Real Madrid clinched their third consecutive Champions League title, the fourth in five years, by beating Liverpool 3-1 in the final, with Gareth Bale scoring two goals to lead Los Merengues to a convincing victory.
As I alluded to in a previous article, I believe that this victory makes the current Real side the greatest club team of all time.
However, that was not the biggest story of the game. That would be the dismal performance of Liverpool goalkeeper Loris Karius, who made two errors that both led to Real Madrid goals.
Even though Karius had put together a solid campaign up to the final to help the Reds reach their first Champions League final in 11 years, the German turned in a performance that will be remembered by everyone watching, but for all the wrong reasons.
To put it simply: on the biggest stage of club football, Karius choked.
He isn’t the first player to choke on such a stage, and he won’t be the last.
However, what will define him and his career going forward will not be this match in particular, but how he responds to it.
An excellent example of a player who choked when it mattered most, but bounced back to put together an outstanding career, was Roberto Baggio.
As the reigning World Player of the Year, Baggio entered the 1994 World Cup with plenty of hype. Throughout the early rounds of the tournament, he duly delivered on the hype, scoring five goals and leading the Azzurri to a final showdown against a Brazil team comprising superstars such as Cafu, Romário, and Dunga.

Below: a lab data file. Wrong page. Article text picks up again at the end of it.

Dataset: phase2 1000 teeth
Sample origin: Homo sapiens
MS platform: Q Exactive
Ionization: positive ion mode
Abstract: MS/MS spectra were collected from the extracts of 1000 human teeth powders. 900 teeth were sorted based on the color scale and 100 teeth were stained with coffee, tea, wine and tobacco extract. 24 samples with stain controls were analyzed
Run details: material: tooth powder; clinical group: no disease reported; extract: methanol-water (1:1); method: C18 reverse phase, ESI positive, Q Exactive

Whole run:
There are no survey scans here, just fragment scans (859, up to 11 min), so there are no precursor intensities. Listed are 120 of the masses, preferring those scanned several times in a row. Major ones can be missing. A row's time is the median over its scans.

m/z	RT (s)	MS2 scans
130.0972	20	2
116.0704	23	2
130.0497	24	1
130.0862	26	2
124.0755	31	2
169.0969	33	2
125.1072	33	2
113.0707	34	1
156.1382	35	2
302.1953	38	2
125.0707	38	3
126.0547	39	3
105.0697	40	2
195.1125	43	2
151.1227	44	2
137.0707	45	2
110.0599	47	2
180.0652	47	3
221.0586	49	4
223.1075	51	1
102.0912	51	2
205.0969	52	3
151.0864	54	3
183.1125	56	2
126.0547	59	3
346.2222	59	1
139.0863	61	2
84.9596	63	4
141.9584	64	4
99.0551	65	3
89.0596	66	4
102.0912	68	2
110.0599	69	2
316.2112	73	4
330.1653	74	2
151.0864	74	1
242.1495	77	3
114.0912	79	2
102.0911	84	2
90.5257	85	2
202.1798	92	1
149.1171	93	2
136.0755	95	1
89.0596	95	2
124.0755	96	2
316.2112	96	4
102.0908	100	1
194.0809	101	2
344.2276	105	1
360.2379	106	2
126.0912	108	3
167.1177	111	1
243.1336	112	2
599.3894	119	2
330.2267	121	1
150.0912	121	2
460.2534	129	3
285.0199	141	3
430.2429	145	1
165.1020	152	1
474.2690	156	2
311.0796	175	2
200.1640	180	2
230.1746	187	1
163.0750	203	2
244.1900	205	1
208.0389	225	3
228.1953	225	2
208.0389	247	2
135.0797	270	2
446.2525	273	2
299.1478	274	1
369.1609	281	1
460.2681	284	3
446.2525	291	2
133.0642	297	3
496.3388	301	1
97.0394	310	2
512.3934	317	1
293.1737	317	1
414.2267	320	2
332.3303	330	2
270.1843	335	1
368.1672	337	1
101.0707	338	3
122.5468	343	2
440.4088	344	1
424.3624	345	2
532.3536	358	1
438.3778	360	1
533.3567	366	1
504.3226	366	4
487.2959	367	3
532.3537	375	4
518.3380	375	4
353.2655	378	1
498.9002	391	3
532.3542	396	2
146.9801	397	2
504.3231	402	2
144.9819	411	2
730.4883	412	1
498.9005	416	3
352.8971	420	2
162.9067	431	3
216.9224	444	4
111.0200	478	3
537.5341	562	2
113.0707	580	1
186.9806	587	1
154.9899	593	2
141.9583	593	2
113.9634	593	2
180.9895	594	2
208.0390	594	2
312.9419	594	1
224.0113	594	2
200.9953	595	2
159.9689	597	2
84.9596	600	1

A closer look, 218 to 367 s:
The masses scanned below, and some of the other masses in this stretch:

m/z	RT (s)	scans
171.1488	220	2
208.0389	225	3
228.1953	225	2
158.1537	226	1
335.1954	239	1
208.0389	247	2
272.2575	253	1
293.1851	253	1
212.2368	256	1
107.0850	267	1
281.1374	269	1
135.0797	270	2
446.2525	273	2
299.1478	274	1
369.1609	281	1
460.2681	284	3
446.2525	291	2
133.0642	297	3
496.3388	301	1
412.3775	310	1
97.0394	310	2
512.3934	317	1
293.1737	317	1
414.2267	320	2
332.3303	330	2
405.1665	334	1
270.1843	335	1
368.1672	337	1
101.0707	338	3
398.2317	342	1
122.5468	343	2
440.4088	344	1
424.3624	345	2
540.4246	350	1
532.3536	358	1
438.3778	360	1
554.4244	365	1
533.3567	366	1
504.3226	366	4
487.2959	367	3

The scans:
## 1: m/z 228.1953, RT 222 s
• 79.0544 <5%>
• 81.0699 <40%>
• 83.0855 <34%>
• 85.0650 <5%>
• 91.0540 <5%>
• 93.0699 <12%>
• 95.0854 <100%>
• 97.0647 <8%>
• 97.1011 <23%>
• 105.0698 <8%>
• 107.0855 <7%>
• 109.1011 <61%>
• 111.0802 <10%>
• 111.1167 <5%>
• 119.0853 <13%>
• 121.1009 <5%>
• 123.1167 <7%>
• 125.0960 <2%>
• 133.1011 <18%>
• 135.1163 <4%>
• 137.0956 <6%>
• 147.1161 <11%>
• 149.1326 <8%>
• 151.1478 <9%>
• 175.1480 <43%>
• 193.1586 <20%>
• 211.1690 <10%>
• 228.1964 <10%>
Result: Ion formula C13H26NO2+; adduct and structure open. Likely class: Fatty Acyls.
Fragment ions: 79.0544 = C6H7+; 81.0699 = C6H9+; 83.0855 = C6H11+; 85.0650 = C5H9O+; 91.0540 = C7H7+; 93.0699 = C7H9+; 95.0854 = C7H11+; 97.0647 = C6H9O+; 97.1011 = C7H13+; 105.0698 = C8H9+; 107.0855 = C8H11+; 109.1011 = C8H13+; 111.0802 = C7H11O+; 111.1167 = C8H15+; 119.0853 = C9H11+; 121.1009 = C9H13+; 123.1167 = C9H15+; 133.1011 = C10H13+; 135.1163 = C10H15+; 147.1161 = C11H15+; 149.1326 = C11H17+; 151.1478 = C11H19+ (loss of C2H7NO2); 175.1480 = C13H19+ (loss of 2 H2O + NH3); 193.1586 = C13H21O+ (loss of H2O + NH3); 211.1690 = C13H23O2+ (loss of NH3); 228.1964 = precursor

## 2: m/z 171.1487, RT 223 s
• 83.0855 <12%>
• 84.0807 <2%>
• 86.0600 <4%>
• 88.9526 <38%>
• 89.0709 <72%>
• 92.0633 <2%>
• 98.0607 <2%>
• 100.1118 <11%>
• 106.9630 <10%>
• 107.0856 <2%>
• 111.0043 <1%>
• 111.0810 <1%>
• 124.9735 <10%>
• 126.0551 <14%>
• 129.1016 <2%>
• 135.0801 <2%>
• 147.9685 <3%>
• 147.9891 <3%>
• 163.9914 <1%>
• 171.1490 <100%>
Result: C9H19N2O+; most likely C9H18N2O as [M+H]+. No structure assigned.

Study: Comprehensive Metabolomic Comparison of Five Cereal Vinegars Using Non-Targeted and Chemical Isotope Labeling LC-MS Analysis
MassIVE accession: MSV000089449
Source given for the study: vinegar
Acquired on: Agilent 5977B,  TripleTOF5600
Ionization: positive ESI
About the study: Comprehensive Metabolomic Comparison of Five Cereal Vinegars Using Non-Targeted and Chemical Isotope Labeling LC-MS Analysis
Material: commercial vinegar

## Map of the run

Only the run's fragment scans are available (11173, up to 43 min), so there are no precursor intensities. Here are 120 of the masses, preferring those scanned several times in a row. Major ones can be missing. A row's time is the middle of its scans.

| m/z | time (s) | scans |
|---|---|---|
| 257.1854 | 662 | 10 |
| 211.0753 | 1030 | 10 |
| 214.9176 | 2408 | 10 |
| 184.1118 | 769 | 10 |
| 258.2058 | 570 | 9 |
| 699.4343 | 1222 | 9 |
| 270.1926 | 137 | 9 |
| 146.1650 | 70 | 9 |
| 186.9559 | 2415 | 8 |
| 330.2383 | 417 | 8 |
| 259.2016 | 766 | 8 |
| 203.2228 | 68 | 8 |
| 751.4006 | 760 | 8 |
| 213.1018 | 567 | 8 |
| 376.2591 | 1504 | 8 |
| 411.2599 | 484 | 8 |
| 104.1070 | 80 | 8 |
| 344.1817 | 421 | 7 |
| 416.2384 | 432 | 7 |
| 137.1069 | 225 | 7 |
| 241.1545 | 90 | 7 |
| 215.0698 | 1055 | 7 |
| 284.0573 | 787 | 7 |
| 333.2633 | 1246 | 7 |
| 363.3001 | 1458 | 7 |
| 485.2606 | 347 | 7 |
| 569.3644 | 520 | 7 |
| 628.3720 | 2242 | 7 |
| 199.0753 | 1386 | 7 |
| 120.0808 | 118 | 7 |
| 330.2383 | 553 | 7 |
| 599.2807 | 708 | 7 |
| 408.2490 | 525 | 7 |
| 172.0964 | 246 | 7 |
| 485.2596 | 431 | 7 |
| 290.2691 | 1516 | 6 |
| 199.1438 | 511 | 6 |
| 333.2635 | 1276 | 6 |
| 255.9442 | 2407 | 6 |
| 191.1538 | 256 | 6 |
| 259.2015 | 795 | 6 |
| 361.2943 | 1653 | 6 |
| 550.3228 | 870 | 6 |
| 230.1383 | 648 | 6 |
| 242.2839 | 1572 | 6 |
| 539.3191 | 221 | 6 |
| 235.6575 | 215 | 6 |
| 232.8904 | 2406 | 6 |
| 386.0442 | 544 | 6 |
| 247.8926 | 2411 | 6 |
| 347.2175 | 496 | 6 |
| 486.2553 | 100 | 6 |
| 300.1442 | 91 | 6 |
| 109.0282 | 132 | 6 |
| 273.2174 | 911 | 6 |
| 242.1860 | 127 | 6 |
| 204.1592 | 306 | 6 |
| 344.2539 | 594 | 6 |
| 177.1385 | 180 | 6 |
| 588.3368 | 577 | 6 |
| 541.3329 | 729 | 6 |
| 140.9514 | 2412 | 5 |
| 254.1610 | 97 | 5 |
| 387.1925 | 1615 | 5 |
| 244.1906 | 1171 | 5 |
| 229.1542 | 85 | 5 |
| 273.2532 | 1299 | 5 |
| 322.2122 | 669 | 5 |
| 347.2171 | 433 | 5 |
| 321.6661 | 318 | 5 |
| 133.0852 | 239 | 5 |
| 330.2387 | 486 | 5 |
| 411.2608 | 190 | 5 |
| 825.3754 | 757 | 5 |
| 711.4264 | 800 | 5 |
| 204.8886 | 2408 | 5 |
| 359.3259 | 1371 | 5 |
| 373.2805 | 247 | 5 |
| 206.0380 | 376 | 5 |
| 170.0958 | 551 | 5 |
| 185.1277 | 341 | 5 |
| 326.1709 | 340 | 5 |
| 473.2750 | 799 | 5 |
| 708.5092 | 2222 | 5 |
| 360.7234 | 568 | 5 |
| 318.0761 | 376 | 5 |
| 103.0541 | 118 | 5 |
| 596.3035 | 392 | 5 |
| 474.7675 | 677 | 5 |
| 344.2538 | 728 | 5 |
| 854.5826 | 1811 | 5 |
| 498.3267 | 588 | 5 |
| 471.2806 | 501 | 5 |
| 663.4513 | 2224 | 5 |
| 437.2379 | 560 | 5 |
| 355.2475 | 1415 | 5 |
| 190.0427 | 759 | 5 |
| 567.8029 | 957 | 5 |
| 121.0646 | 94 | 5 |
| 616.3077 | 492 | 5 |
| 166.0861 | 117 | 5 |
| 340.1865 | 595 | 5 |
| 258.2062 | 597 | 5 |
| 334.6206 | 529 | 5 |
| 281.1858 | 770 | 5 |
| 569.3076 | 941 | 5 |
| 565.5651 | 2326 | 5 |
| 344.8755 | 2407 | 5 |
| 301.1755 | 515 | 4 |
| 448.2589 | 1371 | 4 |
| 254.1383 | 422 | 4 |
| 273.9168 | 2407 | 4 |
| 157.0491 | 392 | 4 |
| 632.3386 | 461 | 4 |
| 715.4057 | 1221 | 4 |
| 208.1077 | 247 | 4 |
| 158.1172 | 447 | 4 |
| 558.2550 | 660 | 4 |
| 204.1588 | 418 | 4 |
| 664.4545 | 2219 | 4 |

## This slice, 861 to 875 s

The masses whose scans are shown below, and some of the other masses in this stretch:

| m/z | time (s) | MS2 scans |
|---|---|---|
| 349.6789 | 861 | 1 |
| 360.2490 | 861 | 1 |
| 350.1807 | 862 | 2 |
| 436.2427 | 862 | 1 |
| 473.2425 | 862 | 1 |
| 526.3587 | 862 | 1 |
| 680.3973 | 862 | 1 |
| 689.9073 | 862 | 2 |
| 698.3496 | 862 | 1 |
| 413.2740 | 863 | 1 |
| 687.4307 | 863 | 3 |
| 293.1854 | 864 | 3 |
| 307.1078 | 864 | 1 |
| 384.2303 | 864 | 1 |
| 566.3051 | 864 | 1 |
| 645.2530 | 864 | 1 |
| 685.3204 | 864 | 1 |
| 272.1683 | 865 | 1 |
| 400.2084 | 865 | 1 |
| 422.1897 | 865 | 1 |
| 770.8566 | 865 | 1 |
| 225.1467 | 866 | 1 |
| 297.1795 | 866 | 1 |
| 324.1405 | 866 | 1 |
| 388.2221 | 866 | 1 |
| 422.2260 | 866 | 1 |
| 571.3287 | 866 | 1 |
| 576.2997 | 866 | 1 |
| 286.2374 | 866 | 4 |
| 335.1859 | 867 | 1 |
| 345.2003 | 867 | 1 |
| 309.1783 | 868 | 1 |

The match ended 0-0, and a penalty shootout ensued. As Baggio stepped up to take his penalty, he knew that if he missed, the shootout would be over, and Brazil would win the World Cup.
The Juve number 10 stepped forward and unleashed a shot that ended up settling somewhere in the stands. Like many before him, he, too, had choked when it mattered most.
However, he clearly rebounded well from this humiliating moment, as, in the subsequent 10 years from this game to his retirement, Baggio scored 96 Serie A goals – an impressive figure for a second striker and attacking midfielder hybrid, but even more so when considering that this period spanned Baggio’s age-28 to age-37 seasons. Today, Baggio is easily considered one of Italy’s top 10 players ever, and deservedly so.
On the other hand, another player who never truly recovered from a choke in a pivotal match was Andriy Shevchenko, in the 2005 Champions League final.
Once again, the situation was a penalty shootout. Shevchenko’s AC Milan team had already collectively choked in this match, having blown a 3-0 halftime lead against Liverpool. However, the Rossoneri had one final chance, as neither side had been able to score in extra time.
When reigning Ballon d’Or winner Shevchenko stepped forward to take his penalty, just like Baggio, it was a score-or-go-home situation.
Wilting under the pressure of the moment, Shevchenko shot a weak penalty which proved to be an easy save for Liverpool goalkeeper Jerzy Dudek, handing the title to Liverpool under improbable circumstances.
The moment seemed to mentally break Shevchenko, as he was never the same after the game.
Shevchenko would go on to play seven more seasons, between the ages of 29 and 35, when he would retire. In those seven seasons, the Ukrainian would only score 51 league goals, of which 28 were in a major league. For a centre-forward of Shevchenko’s calibre, that was an extremely disappointing statistic. In particular, during his time at Chelsea, he turned into a punchline of world football, scoring only nine league goals during his time there, despite his high transfer fee.
His precipitous decline can be traced back to that one fateful night in Istanbul.
Like Baggio, Shevchenko, and so many others, Karius has now also choked in an extremely important match. However, what is important is that he does not let this dismal display that lost Liverpool the Champions League define him or his career, and that he moves forward from it and emerges from the experience a better player. Otherwise, we may soon never hear from him again.